- 9199 Reisterstown Rd. Suite 104 A
Owings Mills, MD 21117
When western medicine couldn’t help me, I turned to eastern medicine. I found Gina because she was in walking distance to my work, and immediately felt comfortable with her because she was a Hopkins nurse for many years before. She fit me into her schedule and now I’m a regular... Read more »
As a healthcare professional myself I feel that I am a fairly good judge of practitioner abilities. I look for the very best standard of care, physical and emotional improvements, and a personal connection.I consider myself very fortunate that I found Gina. She is an awesome diagnostician and knows just... Read more »
” I was probably one of the most skeptical patients a practitioner could have. And now after several years of seeing Gina Edness on a regular basis, I am a true believer in the power of acupuncture. It still seems like a miracle to me, but it’s real and it... Read more »
“My doctor, from personal and patient experience, recommended and prescribed acupuncture to me almost three years ago to help manage an acute back injury and chronic back and hip pain. After a short search I was fortunate enough to find Gina who, right from the beginning, worked closely and unwaveringly... Read more »
“There are many Chinese Medicine practitioners of acupuncture, however, Gina is by far the best I have ever encountered. Her warmth, empathy and professionalism have helped me through a number of health issues. She has always been there for me giving 100%.”
D.N. Pikesville, MD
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Traditional Chinese Medicine
More than 34 million Americans have diabetes, and approximately 90 percent of them have type 2 diabetes, according to the Centers for Disease Control and Prevention.
Type 2 diabetes, while its exact cause is unknown, develops when the body becomes resistant to insulin or the pancreas doesn’t produce enough insulin. Because of this, treatment often involves taking “insulin sensitizers” or medication that helps the body increase its sensitivity and therefore ability to process insulin, keeping the blood sugar from getting too low. Unfortunately, this medication often causes side effects, including weight gain and anemia. continue reading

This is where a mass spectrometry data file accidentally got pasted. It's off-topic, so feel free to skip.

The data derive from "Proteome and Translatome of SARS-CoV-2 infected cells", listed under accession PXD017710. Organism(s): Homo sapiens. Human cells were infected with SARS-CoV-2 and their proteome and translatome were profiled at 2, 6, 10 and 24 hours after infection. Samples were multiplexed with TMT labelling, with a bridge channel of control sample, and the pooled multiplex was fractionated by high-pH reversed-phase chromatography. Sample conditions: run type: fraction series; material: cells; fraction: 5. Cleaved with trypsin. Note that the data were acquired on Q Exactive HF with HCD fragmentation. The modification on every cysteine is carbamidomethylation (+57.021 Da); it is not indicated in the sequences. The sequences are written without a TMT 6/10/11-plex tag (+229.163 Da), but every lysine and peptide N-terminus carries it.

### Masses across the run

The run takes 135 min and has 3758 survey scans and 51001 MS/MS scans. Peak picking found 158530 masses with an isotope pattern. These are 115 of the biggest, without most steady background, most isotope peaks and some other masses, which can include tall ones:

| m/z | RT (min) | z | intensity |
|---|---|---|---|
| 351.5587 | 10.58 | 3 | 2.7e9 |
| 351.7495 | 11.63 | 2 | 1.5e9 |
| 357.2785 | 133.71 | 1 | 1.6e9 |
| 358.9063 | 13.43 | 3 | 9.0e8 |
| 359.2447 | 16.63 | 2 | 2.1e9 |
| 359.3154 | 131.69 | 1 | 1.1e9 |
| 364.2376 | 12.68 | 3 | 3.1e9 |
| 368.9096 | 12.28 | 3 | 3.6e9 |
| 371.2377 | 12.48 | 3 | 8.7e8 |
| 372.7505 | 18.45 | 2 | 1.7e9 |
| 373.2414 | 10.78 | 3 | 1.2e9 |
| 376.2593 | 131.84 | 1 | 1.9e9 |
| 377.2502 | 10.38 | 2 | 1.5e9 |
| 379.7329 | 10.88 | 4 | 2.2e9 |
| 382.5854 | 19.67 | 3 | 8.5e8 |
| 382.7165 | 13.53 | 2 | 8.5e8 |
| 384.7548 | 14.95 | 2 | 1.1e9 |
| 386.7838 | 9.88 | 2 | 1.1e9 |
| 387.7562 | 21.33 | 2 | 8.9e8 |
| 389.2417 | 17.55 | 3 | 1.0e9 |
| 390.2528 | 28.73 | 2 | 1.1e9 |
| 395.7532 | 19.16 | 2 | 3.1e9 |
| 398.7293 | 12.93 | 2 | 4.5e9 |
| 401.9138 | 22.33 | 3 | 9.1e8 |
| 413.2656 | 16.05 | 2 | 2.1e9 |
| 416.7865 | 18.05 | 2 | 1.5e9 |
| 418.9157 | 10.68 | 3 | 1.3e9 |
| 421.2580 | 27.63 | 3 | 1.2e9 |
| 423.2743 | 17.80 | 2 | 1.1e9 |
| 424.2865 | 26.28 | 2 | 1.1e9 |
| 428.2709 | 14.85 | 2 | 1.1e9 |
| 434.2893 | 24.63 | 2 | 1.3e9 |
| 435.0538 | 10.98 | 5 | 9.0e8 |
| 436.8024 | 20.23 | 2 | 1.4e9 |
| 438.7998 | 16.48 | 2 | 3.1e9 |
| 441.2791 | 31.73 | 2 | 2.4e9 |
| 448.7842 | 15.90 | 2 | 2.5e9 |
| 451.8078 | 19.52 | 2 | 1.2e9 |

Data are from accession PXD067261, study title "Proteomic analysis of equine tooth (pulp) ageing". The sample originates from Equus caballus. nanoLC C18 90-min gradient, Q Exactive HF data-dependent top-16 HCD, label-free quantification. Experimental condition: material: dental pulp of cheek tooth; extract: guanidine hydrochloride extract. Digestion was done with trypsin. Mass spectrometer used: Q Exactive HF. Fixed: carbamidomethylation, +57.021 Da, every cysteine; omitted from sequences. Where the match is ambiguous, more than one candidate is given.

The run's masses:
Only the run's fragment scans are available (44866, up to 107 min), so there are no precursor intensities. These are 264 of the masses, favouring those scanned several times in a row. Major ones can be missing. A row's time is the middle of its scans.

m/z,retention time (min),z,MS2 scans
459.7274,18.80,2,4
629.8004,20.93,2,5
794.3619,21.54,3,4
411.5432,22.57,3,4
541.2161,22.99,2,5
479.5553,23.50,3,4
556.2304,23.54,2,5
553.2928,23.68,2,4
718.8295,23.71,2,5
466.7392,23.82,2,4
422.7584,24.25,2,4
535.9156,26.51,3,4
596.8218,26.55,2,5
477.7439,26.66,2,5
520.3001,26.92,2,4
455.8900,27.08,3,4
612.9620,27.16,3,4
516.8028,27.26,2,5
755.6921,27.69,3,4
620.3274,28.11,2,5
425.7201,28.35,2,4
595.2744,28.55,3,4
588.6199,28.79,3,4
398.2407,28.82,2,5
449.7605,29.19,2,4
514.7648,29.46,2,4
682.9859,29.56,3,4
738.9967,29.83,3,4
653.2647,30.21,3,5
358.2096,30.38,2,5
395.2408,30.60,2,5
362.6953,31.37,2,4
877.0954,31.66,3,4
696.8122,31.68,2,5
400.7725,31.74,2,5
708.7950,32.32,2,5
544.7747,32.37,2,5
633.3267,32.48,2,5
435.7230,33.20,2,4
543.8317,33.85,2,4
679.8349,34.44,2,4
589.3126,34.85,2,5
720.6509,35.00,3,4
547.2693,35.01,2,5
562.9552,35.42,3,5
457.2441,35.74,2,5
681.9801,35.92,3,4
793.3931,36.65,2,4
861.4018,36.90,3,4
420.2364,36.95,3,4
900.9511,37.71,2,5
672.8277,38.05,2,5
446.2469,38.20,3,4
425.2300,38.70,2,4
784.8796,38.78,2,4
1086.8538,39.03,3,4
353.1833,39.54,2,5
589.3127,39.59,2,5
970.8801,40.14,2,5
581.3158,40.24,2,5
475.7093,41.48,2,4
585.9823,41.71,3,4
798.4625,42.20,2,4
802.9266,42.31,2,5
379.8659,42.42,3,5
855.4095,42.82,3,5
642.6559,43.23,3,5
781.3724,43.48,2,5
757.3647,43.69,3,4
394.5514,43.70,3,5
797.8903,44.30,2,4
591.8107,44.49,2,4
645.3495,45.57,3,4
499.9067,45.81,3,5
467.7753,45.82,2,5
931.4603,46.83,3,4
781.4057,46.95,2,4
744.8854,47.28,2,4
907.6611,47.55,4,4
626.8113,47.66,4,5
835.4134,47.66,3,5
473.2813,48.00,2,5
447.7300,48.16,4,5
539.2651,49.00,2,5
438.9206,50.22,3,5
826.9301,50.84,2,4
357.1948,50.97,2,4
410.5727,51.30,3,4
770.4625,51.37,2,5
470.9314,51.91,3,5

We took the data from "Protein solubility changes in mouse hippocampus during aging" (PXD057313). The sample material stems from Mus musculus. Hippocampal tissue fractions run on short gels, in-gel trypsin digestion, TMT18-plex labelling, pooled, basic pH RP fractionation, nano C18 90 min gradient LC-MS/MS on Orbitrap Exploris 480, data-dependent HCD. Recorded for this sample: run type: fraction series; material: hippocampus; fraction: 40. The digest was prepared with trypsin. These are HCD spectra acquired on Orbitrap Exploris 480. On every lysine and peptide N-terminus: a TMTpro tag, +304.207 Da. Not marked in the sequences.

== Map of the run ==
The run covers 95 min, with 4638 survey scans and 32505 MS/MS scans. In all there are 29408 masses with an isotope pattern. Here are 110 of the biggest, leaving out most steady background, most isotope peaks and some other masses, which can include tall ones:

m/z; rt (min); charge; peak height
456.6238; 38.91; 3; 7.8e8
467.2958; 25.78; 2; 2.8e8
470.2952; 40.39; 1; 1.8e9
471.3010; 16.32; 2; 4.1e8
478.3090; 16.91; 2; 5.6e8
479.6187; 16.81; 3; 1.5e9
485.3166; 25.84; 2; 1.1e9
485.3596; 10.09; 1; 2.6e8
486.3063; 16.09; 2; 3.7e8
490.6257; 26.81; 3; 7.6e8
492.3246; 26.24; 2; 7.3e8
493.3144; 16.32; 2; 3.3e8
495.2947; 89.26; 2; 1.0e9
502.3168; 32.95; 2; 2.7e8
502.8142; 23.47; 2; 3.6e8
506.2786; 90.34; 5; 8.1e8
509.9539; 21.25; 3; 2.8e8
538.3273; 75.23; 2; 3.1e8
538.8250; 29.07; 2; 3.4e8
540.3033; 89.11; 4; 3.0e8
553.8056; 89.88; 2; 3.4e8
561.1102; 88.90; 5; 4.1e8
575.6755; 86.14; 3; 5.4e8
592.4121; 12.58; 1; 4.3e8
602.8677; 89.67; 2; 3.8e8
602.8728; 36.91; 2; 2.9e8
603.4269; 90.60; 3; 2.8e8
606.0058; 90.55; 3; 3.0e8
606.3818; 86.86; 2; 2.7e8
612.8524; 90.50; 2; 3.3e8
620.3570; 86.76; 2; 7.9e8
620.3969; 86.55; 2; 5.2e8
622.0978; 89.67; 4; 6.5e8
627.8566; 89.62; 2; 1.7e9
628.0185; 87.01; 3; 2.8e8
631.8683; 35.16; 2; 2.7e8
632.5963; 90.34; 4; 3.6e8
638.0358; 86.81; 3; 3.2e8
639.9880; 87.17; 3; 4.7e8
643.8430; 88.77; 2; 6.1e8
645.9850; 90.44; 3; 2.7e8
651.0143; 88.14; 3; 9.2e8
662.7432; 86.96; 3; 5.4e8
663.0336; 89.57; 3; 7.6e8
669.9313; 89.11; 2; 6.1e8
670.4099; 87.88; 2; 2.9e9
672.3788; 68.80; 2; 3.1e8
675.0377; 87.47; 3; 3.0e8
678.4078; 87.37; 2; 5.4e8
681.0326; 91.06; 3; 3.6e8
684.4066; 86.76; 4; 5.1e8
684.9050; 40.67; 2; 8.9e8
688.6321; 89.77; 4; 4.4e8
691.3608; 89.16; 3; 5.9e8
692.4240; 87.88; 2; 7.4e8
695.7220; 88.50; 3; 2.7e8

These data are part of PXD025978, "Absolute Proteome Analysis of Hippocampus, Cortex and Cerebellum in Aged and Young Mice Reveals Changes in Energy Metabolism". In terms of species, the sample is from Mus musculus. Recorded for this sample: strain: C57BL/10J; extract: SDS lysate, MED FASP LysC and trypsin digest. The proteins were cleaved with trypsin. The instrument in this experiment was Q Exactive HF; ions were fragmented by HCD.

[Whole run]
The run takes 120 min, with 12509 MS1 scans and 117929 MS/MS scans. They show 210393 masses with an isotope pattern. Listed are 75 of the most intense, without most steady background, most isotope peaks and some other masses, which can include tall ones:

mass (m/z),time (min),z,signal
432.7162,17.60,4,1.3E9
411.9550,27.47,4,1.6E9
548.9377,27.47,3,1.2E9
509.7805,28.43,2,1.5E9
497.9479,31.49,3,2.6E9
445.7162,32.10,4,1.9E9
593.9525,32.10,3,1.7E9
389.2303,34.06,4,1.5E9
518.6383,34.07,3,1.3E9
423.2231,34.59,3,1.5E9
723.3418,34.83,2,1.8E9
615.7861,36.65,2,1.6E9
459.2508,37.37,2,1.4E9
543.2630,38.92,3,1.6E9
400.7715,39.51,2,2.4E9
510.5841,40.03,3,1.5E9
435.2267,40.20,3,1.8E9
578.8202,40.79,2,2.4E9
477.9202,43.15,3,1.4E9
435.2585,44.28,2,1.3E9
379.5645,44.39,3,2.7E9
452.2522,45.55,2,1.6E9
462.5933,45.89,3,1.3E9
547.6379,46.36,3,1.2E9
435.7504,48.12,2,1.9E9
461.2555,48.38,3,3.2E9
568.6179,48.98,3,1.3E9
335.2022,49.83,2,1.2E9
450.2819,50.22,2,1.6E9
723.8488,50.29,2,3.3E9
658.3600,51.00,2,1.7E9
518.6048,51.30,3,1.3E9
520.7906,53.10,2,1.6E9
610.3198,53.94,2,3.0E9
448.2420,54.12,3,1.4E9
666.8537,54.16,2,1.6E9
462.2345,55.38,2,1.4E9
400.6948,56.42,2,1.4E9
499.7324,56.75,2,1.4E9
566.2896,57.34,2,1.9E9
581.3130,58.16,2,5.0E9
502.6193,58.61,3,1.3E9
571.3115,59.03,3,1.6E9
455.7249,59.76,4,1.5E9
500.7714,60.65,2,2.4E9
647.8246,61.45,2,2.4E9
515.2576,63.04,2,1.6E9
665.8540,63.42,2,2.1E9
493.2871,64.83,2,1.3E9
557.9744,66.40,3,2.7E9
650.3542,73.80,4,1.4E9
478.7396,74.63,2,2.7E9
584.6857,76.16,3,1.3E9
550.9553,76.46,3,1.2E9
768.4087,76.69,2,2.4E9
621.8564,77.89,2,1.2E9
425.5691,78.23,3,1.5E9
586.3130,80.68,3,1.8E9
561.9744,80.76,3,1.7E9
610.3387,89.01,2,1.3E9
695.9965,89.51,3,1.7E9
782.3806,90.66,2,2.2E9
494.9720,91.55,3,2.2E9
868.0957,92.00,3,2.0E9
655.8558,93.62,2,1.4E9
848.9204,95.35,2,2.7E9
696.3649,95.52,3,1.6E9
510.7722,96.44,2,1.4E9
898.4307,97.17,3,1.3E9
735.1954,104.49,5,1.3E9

“At a time when people are so conscious of maintaining their physical health by controlling their diets, exercising, and so forth, it makes sense to try to cultivate the corresponding mental attitudes too.”
– HH the Dalai Lama, 1963
It can be easy to forget how much our mental state can affect our physical well-being. In Traditional Chinese Medicine, that connection is evident in the treatment strategies, but it is also true that when we are feeling bad, we don’t always think to look at our minds. It works both ways. continue reading
As we enter a new year, it is natural to want to look back on the last one. As humans, we have the gift and the hurdle of marking time, so it can feel helpful to recall memories we want to hold on to or look for lessons we can take with us.
To that end, here are three categories in which research into the type, application and efficacy of acupuncture saw significant advancements in 2020, findings that will certainly help guide us as we move forward. In a year that saw so much focus on our health, these findings offer some good news in the fields of pain management without opioids, migraine headaches, and insight into why it is that acupuncture is effective as an anti-inflammatory. continue reading
It’s that time of year again: the time when many of us engage in the practice of setting a new year’s resolution.
It seems, though, that hand-in-hand with new year’s resolutions is the prediction of inevitable failure. That as soon as you pick a resolution, you won’t actually make it through the whole year sticking with the new behavior, or that by the third week of January the resolution will be out of sight, out of mind. So, I wanted to offer some tips on how to join in the tradition in a way that might foster more success, by incorporating some wisdom from traditional Chinese medicine. continue reading
In Traditional Chinese Medicine, health is achieved by living in balance with nature and the seasons. Winter, the season of the Water Element, is the season for slowing down, reflecting, and conserving our resources. We all feel this tendency, but we don’t always listen to our bodies. In Western culture, being active is rewarded and expected. We feel compelled to keep up the hectic pace that is typical in our daily lives.
This season is associated with the kidneys, bladder, and adrenal glands and the time of year when these organs are most active, accessible, and even vulnerable. They are more receptive to being restored, nurtured, and energized. At the same time, it is also when they can become easily depleted. continue reading